In a surprising result, the general election has ended in a hung parliament. At the time of writing, the Conservative party has won approximately 318 seats. Labour is at 261, the SNP 35, the Liberal Democrats 12 and the DUP 10. UKIP did not win any seats.
When Theresa May called the snap election in mid-April it was hers to lose, with the Conservatives leading Labour in the polls by around 20 percentage points – the highest since the early 1980s – which could have yielded a majority of circa 100 seats.
In the event, the gamble has failed to pay off, and the governance of the country hangs in the balance.
In a largely anticipated result, Emmanuel Macron has won the French presidential election. The contest has been one of the most closely watched political and market-relevant events in Europe, and the most hotly contested French election in recent history. But with a winning margin of 66% vs Marine Le Pen’s 34%, Macron’s victory is decisive. Turnout was low by French standards at 74%.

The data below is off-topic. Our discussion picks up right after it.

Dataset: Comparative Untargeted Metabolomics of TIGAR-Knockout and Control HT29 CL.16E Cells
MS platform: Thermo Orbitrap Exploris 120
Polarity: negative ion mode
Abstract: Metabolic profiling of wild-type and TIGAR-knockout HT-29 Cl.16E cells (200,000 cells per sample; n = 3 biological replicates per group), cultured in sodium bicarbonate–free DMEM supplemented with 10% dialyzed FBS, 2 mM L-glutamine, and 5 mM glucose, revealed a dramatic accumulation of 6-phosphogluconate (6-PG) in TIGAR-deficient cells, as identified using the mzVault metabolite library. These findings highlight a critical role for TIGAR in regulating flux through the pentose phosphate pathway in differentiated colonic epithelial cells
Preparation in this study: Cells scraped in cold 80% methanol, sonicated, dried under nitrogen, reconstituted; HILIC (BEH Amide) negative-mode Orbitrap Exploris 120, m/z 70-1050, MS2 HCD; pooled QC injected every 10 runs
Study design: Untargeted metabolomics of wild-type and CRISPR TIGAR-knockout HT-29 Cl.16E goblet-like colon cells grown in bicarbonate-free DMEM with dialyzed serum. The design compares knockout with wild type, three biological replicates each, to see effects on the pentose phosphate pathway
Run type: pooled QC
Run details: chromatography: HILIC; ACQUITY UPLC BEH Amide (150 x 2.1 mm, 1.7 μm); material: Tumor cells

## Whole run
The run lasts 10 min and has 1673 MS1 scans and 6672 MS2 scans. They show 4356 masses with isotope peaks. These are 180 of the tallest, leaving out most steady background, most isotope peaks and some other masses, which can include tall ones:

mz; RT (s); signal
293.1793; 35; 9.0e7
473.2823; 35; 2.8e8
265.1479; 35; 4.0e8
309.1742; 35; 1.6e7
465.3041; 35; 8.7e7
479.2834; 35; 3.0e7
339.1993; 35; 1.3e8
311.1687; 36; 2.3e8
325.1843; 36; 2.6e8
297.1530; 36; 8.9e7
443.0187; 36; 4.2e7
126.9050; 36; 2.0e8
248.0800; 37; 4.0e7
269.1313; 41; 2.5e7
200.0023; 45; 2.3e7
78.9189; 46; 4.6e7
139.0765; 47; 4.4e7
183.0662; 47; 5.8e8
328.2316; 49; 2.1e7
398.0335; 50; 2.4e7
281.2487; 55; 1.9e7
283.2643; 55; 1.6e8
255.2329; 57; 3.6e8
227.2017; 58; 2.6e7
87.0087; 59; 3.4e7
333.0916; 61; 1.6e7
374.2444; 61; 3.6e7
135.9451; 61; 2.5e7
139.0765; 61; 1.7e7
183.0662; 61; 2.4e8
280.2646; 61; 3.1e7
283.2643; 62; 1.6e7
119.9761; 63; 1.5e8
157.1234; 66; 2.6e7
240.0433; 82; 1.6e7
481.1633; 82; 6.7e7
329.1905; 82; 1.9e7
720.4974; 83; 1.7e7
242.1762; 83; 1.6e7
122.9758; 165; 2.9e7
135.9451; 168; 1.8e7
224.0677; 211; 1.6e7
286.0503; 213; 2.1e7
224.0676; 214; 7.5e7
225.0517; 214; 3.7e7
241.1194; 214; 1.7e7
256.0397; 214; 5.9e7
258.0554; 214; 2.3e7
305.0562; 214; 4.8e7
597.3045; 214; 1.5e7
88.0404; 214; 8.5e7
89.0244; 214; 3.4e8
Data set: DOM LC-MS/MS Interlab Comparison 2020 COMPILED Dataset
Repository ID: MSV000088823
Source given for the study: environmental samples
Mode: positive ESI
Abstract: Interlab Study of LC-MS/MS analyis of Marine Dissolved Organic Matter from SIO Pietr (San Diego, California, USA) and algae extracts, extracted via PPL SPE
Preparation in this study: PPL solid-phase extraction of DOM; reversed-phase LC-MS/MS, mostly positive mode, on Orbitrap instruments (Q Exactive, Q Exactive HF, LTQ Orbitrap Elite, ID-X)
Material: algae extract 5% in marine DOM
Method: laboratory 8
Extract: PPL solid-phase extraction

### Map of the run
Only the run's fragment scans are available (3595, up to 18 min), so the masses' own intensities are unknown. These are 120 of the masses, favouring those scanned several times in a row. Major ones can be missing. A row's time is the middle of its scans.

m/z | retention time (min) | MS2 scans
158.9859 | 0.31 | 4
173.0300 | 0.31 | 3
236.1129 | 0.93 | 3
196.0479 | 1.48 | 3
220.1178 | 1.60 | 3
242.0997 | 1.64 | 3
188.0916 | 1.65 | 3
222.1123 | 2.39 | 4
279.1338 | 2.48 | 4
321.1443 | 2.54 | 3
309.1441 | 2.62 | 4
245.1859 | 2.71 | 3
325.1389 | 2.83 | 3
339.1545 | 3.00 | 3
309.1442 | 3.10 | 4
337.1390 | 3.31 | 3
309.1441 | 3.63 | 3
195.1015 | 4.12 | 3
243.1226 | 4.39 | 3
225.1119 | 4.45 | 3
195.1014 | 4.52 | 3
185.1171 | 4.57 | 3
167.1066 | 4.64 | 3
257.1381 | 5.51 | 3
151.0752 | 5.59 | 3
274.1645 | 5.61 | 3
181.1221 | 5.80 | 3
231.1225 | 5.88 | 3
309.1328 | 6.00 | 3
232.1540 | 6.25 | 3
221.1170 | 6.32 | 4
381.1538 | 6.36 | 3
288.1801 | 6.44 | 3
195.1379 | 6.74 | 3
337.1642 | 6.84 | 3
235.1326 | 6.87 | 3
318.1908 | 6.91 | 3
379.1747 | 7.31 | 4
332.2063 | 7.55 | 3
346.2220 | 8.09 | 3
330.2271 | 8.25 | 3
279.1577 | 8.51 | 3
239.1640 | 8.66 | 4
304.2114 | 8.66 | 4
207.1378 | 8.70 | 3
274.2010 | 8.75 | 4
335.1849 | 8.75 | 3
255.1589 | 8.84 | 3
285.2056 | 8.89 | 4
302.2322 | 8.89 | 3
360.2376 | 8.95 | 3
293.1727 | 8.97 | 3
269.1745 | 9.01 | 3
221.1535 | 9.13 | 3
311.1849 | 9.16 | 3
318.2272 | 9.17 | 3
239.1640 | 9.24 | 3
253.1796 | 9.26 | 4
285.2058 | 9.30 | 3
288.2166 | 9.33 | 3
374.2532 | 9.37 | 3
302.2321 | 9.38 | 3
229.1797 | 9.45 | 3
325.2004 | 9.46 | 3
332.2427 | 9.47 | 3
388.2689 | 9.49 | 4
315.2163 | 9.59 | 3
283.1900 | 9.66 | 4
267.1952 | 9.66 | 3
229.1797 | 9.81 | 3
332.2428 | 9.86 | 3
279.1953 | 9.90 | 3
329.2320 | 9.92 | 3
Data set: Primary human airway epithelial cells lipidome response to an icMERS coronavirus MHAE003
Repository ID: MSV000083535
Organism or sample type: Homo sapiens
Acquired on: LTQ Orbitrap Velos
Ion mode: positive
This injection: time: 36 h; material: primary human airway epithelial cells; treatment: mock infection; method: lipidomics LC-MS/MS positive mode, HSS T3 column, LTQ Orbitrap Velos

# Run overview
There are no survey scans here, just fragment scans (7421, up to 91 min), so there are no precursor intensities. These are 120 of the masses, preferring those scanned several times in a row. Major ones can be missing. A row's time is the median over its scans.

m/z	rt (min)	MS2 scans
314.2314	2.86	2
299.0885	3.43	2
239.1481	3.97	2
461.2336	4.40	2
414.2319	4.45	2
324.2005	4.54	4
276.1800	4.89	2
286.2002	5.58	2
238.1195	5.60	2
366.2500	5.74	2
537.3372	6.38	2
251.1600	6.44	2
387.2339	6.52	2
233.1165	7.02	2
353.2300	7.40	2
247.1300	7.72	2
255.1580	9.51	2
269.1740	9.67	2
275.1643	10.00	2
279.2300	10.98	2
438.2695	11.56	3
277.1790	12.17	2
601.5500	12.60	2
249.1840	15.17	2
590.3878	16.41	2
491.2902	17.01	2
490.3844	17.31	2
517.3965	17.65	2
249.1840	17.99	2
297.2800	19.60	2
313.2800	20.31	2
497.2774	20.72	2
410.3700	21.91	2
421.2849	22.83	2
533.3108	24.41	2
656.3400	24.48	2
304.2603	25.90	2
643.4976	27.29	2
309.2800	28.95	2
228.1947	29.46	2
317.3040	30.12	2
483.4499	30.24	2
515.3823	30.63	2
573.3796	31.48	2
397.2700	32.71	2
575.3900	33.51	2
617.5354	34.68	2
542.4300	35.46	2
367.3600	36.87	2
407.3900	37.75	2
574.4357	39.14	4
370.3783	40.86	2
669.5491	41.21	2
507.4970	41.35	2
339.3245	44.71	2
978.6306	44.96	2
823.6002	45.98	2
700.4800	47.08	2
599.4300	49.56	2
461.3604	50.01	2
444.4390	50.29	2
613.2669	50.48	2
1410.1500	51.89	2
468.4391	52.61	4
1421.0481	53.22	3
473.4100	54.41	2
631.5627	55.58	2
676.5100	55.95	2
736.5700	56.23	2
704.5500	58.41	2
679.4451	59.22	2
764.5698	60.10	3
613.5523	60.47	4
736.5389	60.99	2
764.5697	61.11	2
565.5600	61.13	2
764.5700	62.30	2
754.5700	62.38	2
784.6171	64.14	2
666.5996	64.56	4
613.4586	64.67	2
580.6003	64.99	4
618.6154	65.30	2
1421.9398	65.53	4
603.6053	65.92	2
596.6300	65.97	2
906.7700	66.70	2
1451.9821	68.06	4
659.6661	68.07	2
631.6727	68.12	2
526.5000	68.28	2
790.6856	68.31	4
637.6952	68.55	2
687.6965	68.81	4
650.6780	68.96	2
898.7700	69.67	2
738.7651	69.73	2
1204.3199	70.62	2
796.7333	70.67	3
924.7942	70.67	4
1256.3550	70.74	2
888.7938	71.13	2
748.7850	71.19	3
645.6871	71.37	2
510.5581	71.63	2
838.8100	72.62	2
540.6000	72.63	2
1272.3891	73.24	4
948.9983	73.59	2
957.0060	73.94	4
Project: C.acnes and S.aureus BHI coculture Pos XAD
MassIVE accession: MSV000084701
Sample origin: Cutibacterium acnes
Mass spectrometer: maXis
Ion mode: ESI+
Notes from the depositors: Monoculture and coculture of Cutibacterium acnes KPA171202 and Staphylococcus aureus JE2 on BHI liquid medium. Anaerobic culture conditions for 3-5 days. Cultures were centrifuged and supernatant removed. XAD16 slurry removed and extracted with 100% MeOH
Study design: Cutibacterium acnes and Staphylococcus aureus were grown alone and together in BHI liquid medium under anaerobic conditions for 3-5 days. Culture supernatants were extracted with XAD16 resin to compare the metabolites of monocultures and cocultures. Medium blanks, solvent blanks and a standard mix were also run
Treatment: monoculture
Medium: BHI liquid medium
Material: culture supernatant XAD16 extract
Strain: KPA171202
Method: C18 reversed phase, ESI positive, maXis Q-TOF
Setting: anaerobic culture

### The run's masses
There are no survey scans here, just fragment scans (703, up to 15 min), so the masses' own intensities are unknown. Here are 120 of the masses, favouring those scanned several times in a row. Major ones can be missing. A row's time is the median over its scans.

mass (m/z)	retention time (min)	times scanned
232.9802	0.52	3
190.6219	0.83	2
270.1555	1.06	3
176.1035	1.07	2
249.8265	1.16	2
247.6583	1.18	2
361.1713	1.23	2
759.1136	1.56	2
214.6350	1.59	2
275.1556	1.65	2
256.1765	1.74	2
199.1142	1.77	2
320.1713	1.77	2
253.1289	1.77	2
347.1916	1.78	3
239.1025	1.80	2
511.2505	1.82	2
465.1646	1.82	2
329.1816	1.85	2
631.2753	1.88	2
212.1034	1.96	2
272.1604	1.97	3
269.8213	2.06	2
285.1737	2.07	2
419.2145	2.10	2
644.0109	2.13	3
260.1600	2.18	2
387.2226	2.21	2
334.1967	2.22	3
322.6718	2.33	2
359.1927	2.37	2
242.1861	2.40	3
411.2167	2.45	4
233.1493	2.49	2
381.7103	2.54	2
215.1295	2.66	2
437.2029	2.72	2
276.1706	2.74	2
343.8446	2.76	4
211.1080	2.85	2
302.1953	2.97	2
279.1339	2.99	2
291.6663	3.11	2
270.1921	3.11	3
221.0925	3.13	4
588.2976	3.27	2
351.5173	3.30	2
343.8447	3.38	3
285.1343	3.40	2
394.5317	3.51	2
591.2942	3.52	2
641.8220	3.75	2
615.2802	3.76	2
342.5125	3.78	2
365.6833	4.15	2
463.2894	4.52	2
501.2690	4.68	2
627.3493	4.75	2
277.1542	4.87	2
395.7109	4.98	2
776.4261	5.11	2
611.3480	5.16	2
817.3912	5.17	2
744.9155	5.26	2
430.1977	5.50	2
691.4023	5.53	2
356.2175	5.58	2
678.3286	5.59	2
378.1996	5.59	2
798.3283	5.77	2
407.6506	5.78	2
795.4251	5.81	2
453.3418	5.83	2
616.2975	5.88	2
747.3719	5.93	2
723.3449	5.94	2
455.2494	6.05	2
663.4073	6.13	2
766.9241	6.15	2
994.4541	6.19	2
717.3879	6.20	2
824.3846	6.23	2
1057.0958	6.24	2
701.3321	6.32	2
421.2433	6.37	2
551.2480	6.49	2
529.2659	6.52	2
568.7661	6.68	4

With the final round of the French elections just days away, the political moment that people have been talking about since President Trump’s election has arrived. While the polls point to an overwhelming win for Macron, I take a quick look at the ways in which this election could still turn, and also the reasons why this time could be different to Brexit and Trump.
Markets toasted France on Sunday night (April 23) as Macron made the second round to challenge Marine Le Pen. It broke a sequence of shock election results in G7 countries and for once meant our Asset Allocation team got a full night’s sleep (see Sunday Bleus which we updated live on Sunday night).
In an unscheduled announcement, Theresa May has declared her intention to call a general election on 8 June. This snap election will be almost three years ahead of schedule. Below we address the five most pertinent questions likely to be on investors’ minds.